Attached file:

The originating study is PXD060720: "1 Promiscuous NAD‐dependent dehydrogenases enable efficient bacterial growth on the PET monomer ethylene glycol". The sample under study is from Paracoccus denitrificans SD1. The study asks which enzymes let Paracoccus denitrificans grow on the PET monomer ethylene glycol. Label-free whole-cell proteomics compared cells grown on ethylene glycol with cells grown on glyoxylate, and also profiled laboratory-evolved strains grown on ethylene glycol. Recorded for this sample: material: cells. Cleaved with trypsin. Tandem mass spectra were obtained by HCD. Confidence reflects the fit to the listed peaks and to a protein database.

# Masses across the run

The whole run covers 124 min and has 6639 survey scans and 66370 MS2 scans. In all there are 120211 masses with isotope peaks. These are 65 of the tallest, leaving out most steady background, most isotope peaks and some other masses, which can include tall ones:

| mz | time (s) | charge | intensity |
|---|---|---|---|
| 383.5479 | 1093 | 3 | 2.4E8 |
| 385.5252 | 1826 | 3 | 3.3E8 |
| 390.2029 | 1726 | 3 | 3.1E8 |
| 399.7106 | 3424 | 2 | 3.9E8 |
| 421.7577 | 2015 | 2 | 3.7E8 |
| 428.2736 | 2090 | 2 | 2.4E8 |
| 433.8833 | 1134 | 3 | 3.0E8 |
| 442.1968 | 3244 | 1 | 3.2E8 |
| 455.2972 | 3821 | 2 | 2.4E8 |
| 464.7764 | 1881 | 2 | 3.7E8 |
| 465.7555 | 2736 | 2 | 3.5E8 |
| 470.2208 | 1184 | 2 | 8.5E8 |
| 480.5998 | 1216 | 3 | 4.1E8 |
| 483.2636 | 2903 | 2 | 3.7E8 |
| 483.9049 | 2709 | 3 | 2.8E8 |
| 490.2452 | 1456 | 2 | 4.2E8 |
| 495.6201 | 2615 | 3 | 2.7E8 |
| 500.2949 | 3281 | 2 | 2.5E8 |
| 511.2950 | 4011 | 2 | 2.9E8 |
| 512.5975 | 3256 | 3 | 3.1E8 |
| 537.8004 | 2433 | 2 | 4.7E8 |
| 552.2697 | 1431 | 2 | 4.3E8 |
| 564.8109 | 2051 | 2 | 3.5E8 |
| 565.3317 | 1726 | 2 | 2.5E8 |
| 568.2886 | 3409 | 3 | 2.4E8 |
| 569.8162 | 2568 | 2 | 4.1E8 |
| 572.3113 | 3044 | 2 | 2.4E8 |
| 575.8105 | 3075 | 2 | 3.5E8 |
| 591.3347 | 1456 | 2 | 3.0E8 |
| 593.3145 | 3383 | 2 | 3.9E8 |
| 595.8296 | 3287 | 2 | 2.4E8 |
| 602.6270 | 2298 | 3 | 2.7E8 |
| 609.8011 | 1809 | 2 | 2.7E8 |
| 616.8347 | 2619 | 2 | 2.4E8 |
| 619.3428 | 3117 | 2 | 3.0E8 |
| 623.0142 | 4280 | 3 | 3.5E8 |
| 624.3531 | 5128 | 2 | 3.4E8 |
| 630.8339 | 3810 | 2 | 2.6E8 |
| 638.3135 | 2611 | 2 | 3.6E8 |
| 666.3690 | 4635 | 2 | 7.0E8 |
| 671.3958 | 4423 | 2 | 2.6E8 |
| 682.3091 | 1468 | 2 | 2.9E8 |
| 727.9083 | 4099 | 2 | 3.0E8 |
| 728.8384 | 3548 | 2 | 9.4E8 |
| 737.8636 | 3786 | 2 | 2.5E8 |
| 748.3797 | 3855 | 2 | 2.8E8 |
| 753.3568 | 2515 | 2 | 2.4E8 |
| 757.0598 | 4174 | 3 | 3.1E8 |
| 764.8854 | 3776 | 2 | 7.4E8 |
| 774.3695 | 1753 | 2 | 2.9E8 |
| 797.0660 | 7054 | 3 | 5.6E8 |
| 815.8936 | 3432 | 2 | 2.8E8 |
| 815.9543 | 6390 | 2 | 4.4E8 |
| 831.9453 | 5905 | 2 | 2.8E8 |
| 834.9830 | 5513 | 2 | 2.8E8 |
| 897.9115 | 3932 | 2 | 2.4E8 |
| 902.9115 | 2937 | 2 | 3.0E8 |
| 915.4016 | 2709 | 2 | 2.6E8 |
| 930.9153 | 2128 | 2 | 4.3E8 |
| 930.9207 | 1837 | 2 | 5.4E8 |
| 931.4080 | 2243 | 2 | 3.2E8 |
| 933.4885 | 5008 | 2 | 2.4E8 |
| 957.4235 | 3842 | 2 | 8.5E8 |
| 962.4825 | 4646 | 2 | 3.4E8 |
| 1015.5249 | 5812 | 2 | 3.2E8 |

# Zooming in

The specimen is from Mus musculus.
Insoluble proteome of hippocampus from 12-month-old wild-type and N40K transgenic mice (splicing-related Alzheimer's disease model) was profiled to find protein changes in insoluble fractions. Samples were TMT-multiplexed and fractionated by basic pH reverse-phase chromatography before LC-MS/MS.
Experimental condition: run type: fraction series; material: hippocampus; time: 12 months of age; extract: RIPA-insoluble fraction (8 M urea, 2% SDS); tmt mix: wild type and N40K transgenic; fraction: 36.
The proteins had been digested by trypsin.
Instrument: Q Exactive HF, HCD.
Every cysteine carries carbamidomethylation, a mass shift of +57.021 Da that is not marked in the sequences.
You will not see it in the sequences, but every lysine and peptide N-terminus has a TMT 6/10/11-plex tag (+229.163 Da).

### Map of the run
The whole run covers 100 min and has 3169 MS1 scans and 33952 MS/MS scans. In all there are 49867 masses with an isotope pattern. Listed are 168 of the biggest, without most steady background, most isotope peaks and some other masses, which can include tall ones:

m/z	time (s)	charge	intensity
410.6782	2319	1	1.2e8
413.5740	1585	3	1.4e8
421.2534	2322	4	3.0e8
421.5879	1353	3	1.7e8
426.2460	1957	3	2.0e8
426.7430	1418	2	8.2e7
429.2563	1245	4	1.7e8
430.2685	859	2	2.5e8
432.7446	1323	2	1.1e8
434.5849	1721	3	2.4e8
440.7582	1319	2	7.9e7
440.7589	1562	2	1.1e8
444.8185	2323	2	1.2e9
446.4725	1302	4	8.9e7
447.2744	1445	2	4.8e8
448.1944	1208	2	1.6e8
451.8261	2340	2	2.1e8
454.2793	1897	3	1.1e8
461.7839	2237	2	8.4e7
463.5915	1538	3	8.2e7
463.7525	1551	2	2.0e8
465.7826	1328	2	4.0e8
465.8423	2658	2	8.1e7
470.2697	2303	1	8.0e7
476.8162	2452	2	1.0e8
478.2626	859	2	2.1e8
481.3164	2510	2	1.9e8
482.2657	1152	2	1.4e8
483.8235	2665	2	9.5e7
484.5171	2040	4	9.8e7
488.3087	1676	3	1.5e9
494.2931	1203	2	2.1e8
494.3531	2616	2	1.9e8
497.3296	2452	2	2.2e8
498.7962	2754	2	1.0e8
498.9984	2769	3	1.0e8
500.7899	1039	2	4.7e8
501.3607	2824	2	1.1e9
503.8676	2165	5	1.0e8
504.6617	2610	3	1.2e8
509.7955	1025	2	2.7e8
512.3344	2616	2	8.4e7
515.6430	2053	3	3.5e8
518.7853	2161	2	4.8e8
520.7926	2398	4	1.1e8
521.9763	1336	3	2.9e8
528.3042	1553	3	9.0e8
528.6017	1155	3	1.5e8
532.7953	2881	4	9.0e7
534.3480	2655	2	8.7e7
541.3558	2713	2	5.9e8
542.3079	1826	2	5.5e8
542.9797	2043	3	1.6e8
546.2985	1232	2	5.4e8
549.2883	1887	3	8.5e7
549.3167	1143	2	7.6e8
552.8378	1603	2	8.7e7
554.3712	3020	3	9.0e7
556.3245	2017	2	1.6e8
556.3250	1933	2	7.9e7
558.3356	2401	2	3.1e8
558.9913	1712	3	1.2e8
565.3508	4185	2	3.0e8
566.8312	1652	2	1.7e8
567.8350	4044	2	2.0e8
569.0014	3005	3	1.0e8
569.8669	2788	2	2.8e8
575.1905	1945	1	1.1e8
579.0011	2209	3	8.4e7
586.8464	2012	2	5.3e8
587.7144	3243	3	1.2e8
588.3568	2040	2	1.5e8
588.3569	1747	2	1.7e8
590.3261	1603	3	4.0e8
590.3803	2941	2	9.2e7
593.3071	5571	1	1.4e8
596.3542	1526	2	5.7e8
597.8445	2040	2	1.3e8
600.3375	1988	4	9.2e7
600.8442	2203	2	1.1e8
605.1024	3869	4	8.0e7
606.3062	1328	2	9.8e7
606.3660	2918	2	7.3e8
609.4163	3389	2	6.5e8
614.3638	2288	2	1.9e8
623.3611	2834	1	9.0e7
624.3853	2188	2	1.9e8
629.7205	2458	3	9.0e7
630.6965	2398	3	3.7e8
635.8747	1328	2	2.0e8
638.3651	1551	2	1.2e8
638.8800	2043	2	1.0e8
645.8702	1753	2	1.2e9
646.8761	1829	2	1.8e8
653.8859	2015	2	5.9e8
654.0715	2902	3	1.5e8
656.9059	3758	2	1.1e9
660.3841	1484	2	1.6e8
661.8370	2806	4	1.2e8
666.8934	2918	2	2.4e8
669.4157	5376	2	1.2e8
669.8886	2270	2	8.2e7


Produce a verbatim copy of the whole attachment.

The originating study is PXD060720: "1 Promiscuous NAD‐dependent dehydrogenases enable efficient bacterial growth on the PET monomer ethylene glycol". The sample under study is from Paracoccus denitrificans SD1. The study asks which enzymes let Paracoccus denitrificans grow on the PET monomer ethylene glycol. Label-free whole-cell proteomics compared cells grown on ethylene glycol with cells grown on glyoxylate, and also profiled laboratory-evolved strains grown on ethylene glycol. Recorded for this sample: material: cells. Cleaved with trypsin. Tandem mass spectra were obtained by HCD. Confidence reflects the fit to the listed peaks and to a protein database.

# Masses across the run

The whole run covers 124 min and has 6639 survey scans and 66370 MS2 scans. In all there are 120211 masses with isotope peaks. These are 65 of the tallest, leaving out most steady background, most isotope peaks and some other masses, which can include tall ones:

| mz | time (s) | charge | intensity |
|---|---|---|---|
| 383.5479 | 1093 | 3 | 2.4E8 |
| 385.5252 | 1826 | 3 | 3.3E8 |
| 390.2029 | 1726 | 3 | 3.1E8 |
| 399.7106 | 3424 | 2 | 3.9E8 |
| 421.7577 | 2015 | 2 | 3.7E8 |
| 428.2736 | 2090 | 2 | 2.4E8 |
| 433.8833 | 1134 | 3 | 3.0E8 |
| 442.1968 | 3244 | 1 | 3.2E8 |
| 455.2972 | 3821 | 2 | 2.4E8 |
| 464.7764 | 1881 | 2 | 3.7E8 |
| 465.7555 | 2736 | 2 | 3.5E8 |
| 470.2208 | 1184 | 2 | 8.5E8 |
| 480.5998 | 1216 | 3 | 4.1E8 |
| 483.2636 | 2903 | 2 | 3.7E8 |
| 483.9049 | 2709 | 3 | 2.8E8 |
| 490.2452 | 1456 | 2 | 4.2E8 |
| 495.6201 | 2615 | 3 | 2.7E8 |
| 500.2949 | 3281 | 2 | 2.5E8 |
| 511.2950 | 4011 | 2 | 2.9E8 |
| 512.5975 | 3256 | 3 | 3.1E8 |
| 537.8004 | 2433 | 2 | 4.7E8 |
| 552.2697 | 1431 | 2 | 4.3E8 |
| 564.8109 | 2051 | 2 | 3.5E8 |
| 565.3317 | 1726 | 2 | 2.5E8 |
| 568.2886 | 3409 | 3 | 2.4E8 |
| 569.8162 | 2568 | 2 | 4.1E8 |
| 572.3113 | 3044 | 2 | 2.4E8 |
| 575.8105 | 3075 | 2 | 3.5E8 |
| 591.3347 | 1456 | 2 | 3.0E8 |
| 593.3145 | 3383 | 2 | 3.9E8 |
| 595.8296 | 3287 | 2 | 2.4E8 |
| 602.6270 | 2298 | 3 | 2.7E8 |
| 609.8011 | 1809 | 2 | 2.7E8 |
| 616.8347 | 2619 | 2 | 2.4E8 |
| 619.3428 | 3117 | 2 | 3.0E8 |
| 623.0142 | 4280 | 3 | 3.5E8 |
| 624.3531 | 5128 | 2 | 3.4E8 |
| 630.8339 | 3810 | 2 | 2.6E8 |
| 638.3135 | 2611 | 2 | 3.6E8 |
| 666.3690 | 4635 | 2 | 7.0E8 |
| 671.3958 | 4423 | 2 | 2.6E8 |
| 682.3091 | 1468 | 2 | 2.9E8 |
| 727.9083 | 4099 | 2 | 3.0E8 |
| 728.8384 | 3548 | 2 | 9.4E8 |
| 737.8636 | 3786 | 2 | 2.5E8 |
| 748.3797 | 3855 | 2 | 2.8E8 |
| 753.3568 | 2515 | 2 | 2.4E8 |
| 757.0598 | 4174 | 3 | 3.1E8 |
| 764.8854 | 3776 | 2 | 7.4E8 |
| 774.3695 | 1753 | 2 | 2.9E8 |
| 797.0660 | 7054 | 3 | 5.6E8 |
| 815.8936 | 3432 | 2 | 2.8E8 |
| 815.9543 | 6390 | 2 | 4.4E8 |
| 831.9453 | 5905 | 2 | 2.8E8 |
| 834.9830 | 5513 | 2 | 2.8E8 |
| 897.9115 | 3932 | 2 | 2.4E8 |
| 902.9115 | 2937 | 2 | 3.0E8 |
| 915.4016 | 2709 | 2 | 2.6E8 |
| 930.9153 | 2128 | 2 | 4.3E8 |
| 930.9207 | 1837 | 2 | 5.4E8 |
| 931.4080 | 2243 | 2 | 3.2E8 |
| 933.4885 | 5008 | 2 | 2.4E8 |
| 957.4235 | 3842 | 2 | 8.5E8 |
| 962.4825 | 4646 | 2 | 3.4E8 |
| 1015.5249 | 5812 | 2 | 3.2E8 |

# Zooming in

The specimen is from Mus musculus.
Insoluble proteome of hippocampus from 12-month-old wild-type and N40K transgenic mice (splicing-related Alzheimer's disease model) was profiled to find protein changes in insoluble fractions. Samples were TMT-multiplexed and fractionated by basic pH reverse-phase chromatography before LC-MS/MS.
Experimental condition: run type: fraction series; material: hippocampus; time: 12 months of age; extract: RIPA-insoluble fraction (8 M urea, 2% SDS); tmt mix: wild type and N40K transgenic; fraction: 36.
The proteins had been digested by trypsin.
Instrument: Q Exactive HF, HCD.
Every cysteine carries carbamidomethylation, a mass shift of +57.021 Da that is not marked in the sequences.
You will not see it in the sequences, but every lysine and peptide N-terminus has a TMT 6/10/11-plex tag (+229.163 Da).

### Map of the run
The whole run covers 100 min and has 3169 MS1 scans and 33952 MS/MS scans. In all there are 49867 masses with an isotope pattern. Listed are 168 of the biggest, without most steady background, most isotope peaks and some other masses, which can include tall ones:

m/z	time (s)	charge	intensity
410.6782	2319	1	1.2e8
413.5740	1585	3	1.4e8
421.2534	2322	4	3.0e8
421.5879	1353	3	1.7e8
426.2460	1957	3	2.0e8
426.7430	1418	2	8.2e7
429.2563	1245	4	1.7e8
430.2685	859	2	2.5e8
432.7446	1323	2	1.1e8
434.5849	1721	3	2.4e8
440.7582	1319	2	7.9e7
440.7589	1562	2	1.1e8
444.8185	2323	2	1.2e9
446.4725	1302	4	8.9e7
447.2744	1445	2	4.8e8
448.1944	1208	2	1.6e8
451.8261	2340	2	2.1e8
454.2793	1897	3	1.1e8
461.7839	2237	2	8.4e7
463.5915	1538	3	8.2e7
463.7525	1551	2	2.0e8
465.7826	1328	2	4.0e8
465.8423	2658	2	8.1e7
470.2697	2303	1	8.0e7
476.8162	2452	2	1.0e8
478.2626	859	2	2.1e8
481.3164	2510	2	1.9e8
482.2657	1152	2	1.4e8
483.8235	2665	2	9.5e7
484.5171	2040	4	9.8e7
488.3087	1676	3	1.5e9
494.2931	1203	2	2.1e8
494.3531	2616	2	1.9e8
497.3296	2452	2	2.2e8
498.7962	2754	2	1.0e8
498.9984	2769	3	1.0e8
500.7899	1039	2	4.7e8
501.3607	2824	2	1.1e9
503.8676	2165	5	1.0e8
504.6617	2610	3	1.2e8
509.7955	1025	2	2.7e8
512.3344	2616	2	8.4e7
515.6430	2053	3	3.5e8
518.7853	2161	2	4.8e8
520.7926	2398	4	1.1e8
521.9763	1336	3	2.9e8
528.3042	1553	3	9.0e8
528.6017	1155	3	1.5e8
532.7953	2881	4	9.0e7
534.3480	2655	2	8.7e7
541.3558	2713	2	5.9e8
542.3079	1826	2	5.5e8
542.9797	2043	3	1.6e8
546.2985	1232	2	5.4e8
549.2883	1887	3	8.5e7
549.3167	1143	2	7.6e8
552.8378	1603	2	8.7e7
554.3712	3020	3	9.0e7
556.3245	2017	2	1.6e8
556.3250	1933	2	7.9e7
558.3356	2401	2	3.1e8
558.9913	1712	3	1.2e8
565.3508	4185	2	3.0e8
566.8312	1652	2	1.7e8
567.8350	4044	2	2.0e8
569.0014	3005	3	1.0e8
569.8669	2788	2	2.8e8
575.1905	1945	1	1.1e8
579.0011	2209	3	8.4e7
586.8464	2012	2	5.3e8
587.7144	3243	3	1.2e8
588.3568	2040	2	1.5e8
588.3569	1747	2	1.7e8
590.3261	1603	3	4.0e8
590.3803	2941	2	9.2e7
593.3071	5571	1	1.4e8
596.3542	1526	2	5.7e8
597.8445	2040	2	1.3e8
600.3375	1988	4	9.2e7
600.8442	2203	2	1.1e8
605.1024	3869	4	8.0e7
606.3062	1328	2	9.8e7
606.3660	2918	2	7.3e8
609.4163	3389	2	6.5e8
614.3638	2288	2	1.9e8
623.3611	2834	1	9.0e7
624.3853	2188	2	1.9e8
629.7205	2458	3	9.0e7
630.6965	2398	3	3.7e8
635.8747	1328	2	2.0e8
638.3651	1551	2	1.2e8
638.8800	2043	2	1.0e8
645.8702	1753	2	1.2e9
646.8761	1829	2	1.8e8
653.8859	2015	2	5.9e8
654.0715	2902	3	1.5e8
656.9059	3758	2	1.1e9
660.3841	1484	2	1.6e8
661.8370	2806	4	1.2e8
666.8934	2918	2	2.4e8
669.4157	5376	2	1.2e8
669.8886	2270	2	8.2e7